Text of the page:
Friday, January 18, 2013

Dream A Little

...Your young men will see visions.
    Your old men will have special dreams.
~Acts 2:17, ERV~

When we are raising a child with special needs, life is like a beaded necklace, moving from the link of one demand to another.  From the minute our eyes are open each day, there are the beads of sequentially pressing needs that every family faces, coupled with the unique, imposing requirements of a diagnosis jammed in between like an unappealing charm for which there is not enough room.  Despite those extra demands, our chain still remains only 24 hours long, so things that the average person would enjoy seem to get left off.  Things like observing our child with fascination and wonder, dreaming about what the future may hold for them are relegated to a dark drawer that you no longer care to visit.

Then there is the fear.  If you're anything like me, your heart skips a beat and your hands shake, ever so slightly, each time the school phone number comes up on Caller ID unexpectedly during the day.  Is my child safe?  Is everything okay?  Do I need to drop everything and run to the school for yet another emergency?  If I find this alarming now, what will I feel like when my child no longer lives at home?

Living life in the moment like this is demanding enough.  We dare not begin to imagine what our child may be or do when they grow up.  No, those thoughts are much too worrisome.  Parents like us look to the future and see expectations that will never be fulfilled.  We get anxious, wondering if our child will be able to care for her or himself.  Will they be able to secure a job with good medical insurance?  Will they ever find a loving spouse who accepts them and is supportive of them?  These places are too frightening for us to tread...  So we don't.

Yet, our children are still children.  It is only natural for them to dream.  We can steer our precious offspring in certain directions, but the fantasies are all theirs.  For example, our son once thought he wanted to be a football player.  My husband was ready to get on his soapbox when I gently patted his hand and casually mentioned to our son that he may want to consider if that was a "hemo-friendly" choice.  It didn't take long for him to quickly recall on his own a family friend whose son ended up in the hospital with a concussion.  In an instant, our son made an about-face, taking his dreams elsewhere.  There was no need for us to worry.  We merely needed to equip him to examine his own goals, and the Holy Spirit took care of the rest.  And it was fun just for that short while to picture our boy as a force to be reckoned with on the gridiron. 

While it can be a bit hard on our stomachs, our children need us to enter in and dream a little with them once in awhile.  They need the relaxation of setting limitations behind them.  Our encouragement and support mean everything to them.  Nothing can be more fulfilling to them when they grow than to know we are proud of them and their aspirations.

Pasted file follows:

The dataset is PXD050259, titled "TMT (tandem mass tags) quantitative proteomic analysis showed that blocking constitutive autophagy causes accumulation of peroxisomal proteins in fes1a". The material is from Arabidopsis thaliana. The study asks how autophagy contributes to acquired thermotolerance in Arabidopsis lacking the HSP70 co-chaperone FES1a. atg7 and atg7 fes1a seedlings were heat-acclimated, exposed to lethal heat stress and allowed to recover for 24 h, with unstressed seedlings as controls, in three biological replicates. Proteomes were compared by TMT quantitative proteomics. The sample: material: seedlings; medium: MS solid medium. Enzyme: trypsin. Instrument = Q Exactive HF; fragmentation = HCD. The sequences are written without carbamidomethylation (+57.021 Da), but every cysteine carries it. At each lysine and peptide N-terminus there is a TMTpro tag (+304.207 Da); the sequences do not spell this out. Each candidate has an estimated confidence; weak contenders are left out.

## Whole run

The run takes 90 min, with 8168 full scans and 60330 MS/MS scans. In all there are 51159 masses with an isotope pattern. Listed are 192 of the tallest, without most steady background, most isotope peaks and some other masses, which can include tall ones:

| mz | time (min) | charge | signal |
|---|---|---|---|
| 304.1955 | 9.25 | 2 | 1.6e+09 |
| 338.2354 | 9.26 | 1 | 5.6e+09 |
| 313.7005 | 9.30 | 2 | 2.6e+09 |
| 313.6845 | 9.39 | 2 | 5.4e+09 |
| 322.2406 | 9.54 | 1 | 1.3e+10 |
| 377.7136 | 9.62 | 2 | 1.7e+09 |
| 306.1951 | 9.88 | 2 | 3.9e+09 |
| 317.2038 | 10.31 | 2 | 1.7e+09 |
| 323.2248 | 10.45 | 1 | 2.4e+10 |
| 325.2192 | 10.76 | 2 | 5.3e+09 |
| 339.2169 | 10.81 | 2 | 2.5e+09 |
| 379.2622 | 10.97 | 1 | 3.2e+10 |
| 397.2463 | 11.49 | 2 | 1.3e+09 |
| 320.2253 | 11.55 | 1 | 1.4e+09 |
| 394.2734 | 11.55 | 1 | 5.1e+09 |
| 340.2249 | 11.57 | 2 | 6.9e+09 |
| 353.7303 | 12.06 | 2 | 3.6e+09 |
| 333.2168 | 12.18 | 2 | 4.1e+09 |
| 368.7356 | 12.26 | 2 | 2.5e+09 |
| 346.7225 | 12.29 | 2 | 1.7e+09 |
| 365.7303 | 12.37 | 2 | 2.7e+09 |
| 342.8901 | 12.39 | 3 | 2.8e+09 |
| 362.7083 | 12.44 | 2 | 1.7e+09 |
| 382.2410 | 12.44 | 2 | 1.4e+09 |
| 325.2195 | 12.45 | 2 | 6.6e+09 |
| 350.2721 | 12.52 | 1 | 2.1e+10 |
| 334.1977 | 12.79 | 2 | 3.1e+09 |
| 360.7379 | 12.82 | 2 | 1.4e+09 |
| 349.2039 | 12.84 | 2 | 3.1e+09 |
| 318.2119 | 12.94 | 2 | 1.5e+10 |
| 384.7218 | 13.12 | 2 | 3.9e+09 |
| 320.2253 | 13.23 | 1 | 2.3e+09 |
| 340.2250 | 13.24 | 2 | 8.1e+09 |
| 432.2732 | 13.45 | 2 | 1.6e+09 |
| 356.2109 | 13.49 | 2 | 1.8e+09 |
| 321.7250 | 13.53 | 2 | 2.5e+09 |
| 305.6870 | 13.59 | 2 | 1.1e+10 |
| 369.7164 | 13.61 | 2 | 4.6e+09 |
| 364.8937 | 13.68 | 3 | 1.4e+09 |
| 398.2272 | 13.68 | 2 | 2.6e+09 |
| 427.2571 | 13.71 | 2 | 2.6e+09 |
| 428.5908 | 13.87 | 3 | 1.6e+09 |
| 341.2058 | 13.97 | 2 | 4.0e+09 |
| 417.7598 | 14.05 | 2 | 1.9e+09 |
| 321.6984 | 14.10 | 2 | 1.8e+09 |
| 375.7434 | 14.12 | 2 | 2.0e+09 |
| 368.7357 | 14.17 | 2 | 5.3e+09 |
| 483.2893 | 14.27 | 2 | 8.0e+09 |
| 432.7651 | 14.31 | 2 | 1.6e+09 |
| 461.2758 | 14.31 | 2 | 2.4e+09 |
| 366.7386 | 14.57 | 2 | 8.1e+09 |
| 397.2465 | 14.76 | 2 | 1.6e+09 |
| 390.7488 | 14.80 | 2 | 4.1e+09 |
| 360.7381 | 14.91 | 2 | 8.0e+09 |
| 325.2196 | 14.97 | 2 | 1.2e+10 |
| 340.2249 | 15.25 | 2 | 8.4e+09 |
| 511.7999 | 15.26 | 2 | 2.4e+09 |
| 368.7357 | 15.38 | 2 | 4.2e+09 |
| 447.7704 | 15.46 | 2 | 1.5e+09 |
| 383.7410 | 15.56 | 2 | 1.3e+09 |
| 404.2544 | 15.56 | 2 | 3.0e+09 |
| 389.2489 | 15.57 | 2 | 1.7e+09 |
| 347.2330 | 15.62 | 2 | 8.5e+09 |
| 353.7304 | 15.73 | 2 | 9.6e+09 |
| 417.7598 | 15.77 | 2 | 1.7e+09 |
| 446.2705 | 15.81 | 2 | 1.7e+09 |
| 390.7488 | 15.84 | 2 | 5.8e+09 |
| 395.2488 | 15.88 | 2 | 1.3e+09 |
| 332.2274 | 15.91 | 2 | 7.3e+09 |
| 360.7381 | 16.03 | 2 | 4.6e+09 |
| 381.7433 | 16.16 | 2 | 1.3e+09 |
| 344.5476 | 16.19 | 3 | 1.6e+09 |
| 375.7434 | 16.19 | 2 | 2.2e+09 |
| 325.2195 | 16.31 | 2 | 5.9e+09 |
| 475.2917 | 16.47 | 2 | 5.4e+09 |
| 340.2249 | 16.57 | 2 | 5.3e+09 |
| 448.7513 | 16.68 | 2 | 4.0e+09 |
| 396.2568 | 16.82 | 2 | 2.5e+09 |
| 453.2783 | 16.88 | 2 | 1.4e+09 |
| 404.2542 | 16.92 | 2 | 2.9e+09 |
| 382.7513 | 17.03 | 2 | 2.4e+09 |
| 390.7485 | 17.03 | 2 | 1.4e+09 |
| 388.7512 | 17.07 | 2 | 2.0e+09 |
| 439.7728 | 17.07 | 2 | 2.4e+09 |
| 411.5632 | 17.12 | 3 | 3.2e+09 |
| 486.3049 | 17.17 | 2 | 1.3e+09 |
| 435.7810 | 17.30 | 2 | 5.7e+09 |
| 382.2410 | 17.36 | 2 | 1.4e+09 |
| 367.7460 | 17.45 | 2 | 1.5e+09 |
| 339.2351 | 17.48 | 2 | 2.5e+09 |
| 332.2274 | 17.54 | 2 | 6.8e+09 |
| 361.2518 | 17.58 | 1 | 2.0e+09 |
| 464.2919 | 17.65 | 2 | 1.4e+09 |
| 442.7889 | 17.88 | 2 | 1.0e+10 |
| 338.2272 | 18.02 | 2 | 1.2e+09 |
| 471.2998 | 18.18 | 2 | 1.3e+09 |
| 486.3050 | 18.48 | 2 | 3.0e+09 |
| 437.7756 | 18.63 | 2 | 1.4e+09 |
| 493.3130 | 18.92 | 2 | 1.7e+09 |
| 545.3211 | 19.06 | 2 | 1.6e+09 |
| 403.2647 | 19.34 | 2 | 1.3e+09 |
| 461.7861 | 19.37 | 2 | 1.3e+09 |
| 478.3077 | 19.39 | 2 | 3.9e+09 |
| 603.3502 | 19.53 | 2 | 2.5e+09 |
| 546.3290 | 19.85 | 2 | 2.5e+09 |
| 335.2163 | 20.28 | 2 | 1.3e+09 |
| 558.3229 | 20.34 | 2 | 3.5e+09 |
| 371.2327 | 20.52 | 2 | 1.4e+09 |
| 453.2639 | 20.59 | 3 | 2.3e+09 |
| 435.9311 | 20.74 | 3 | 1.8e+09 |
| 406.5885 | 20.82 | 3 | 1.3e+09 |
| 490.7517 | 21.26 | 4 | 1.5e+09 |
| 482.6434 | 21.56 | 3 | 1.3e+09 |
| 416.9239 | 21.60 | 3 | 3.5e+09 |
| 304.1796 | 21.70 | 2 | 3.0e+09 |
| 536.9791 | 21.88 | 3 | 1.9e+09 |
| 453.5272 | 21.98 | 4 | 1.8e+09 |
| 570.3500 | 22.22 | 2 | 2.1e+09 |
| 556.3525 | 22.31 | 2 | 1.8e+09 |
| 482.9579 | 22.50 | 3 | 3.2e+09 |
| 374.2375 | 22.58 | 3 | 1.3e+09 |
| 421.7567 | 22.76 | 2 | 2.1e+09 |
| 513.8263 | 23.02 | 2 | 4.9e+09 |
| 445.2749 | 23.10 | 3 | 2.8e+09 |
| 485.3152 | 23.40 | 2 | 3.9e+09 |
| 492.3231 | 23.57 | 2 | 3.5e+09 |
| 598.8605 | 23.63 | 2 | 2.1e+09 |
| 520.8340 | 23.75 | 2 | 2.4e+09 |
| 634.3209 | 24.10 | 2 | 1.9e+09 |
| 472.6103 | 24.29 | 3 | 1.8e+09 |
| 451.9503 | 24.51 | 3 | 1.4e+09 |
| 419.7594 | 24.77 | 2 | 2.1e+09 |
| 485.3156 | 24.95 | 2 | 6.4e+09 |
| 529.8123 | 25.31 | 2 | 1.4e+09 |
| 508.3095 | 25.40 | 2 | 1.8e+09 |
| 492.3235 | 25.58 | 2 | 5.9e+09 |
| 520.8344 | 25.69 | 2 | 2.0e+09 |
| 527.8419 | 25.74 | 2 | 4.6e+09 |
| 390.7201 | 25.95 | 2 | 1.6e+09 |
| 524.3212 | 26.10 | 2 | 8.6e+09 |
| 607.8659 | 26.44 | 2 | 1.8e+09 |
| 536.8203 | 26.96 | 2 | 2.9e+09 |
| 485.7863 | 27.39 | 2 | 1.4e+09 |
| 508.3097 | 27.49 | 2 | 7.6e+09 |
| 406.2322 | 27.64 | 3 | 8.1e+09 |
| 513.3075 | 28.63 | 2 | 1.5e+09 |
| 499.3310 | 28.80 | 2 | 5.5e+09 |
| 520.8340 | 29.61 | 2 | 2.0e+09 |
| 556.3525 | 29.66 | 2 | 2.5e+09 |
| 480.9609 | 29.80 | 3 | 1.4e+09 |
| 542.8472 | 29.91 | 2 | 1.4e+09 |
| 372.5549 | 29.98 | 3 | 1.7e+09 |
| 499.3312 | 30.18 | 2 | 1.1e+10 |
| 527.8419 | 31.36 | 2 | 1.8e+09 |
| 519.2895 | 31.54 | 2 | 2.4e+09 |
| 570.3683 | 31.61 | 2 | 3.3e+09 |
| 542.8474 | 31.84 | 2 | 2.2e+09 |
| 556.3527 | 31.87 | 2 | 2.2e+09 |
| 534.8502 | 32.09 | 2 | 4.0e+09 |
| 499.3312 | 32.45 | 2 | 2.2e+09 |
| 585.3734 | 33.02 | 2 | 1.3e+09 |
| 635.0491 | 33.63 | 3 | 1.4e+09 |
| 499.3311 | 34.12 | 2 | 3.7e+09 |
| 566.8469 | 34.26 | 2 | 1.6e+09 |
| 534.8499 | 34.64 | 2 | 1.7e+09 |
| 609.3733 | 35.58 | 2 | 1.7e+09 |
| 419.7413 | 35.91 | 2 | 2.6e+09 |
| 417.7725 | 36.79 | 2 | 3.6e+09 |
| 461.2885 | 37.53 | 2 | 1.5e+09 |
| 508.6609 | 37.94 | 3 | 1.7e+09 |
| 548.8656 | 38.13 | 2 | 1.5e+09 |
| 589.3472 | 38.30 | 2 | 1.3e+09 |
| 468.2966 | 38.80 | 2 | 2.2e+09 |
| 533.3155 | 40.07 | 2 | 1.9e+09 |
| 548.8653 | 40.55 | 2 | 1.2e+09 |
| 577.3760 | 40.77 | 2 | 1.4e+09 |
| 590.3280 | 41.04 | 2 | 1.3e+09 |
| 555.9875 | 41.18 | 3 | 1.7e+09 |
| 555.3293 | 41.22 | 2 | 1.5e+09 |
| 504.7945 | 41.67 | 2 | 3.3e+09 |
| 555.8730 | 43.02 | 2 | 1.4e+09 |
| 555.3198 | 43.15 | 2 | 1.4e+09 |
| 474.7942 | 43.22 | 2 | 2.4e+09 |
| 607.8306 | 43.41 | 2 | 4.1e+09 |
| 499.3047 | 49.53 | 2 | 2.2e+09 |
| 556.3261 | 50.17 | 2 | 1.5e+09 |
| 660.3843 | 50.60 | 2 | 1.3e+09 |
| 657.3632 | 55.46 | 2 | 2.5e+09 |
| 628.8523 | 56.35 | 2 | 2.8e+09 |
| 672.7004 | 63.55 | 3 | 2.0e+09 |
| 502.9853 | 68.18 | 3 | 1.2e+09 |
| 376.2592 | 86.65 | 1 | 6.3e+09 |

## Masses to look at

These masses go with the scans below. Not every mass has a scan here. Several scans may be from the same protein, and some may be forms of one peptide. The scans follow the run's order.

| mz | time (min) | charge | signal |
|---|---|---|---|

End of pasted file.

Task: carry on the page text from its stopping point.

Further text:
At the same time, those day dreams or fantasies can benefit our emotional health.  What a relief it can be allowing our minds to wander to greener pastures versus the dry, dead grass of grief that is ever at our heels.  It can lessen stress and depression, stimulate creativity, boost productivity and add to our energy.  Giving ourselves permission to share those dreams with our kids may even help us to find ways to make those aspirations become reality.  

This weekend, take a break from all of the "have-to's."  Engage your child in a conversation of "What do you want to be when you grow up?".  Even if your child communicates through an assistive device or is cognitively delayed, spend time imagining together.  Don't worry about tomorrow.  After all, Jesus tells us each day has trouble enough on its own. (See Matthew 6:34)  Instead, take a mental vacation and support your child in their dreams.  You never know which ones the God of the impossible situation might make come true!

PRAY:  Lord, so many dreams for my child have had to change since diagnosis.  I have been afraid to imagine the future.  Comfort me, Jesus, and help me abandon that grief long enough to enjoy the visions of "some day" with my child.

1 comment:

  1. Great reminder and insights, Barb! There's a message here for all parents too! I've been sharing some of your "stuff" with a friend who is new to the special needs community and she has been blessed!

    ReplyDelete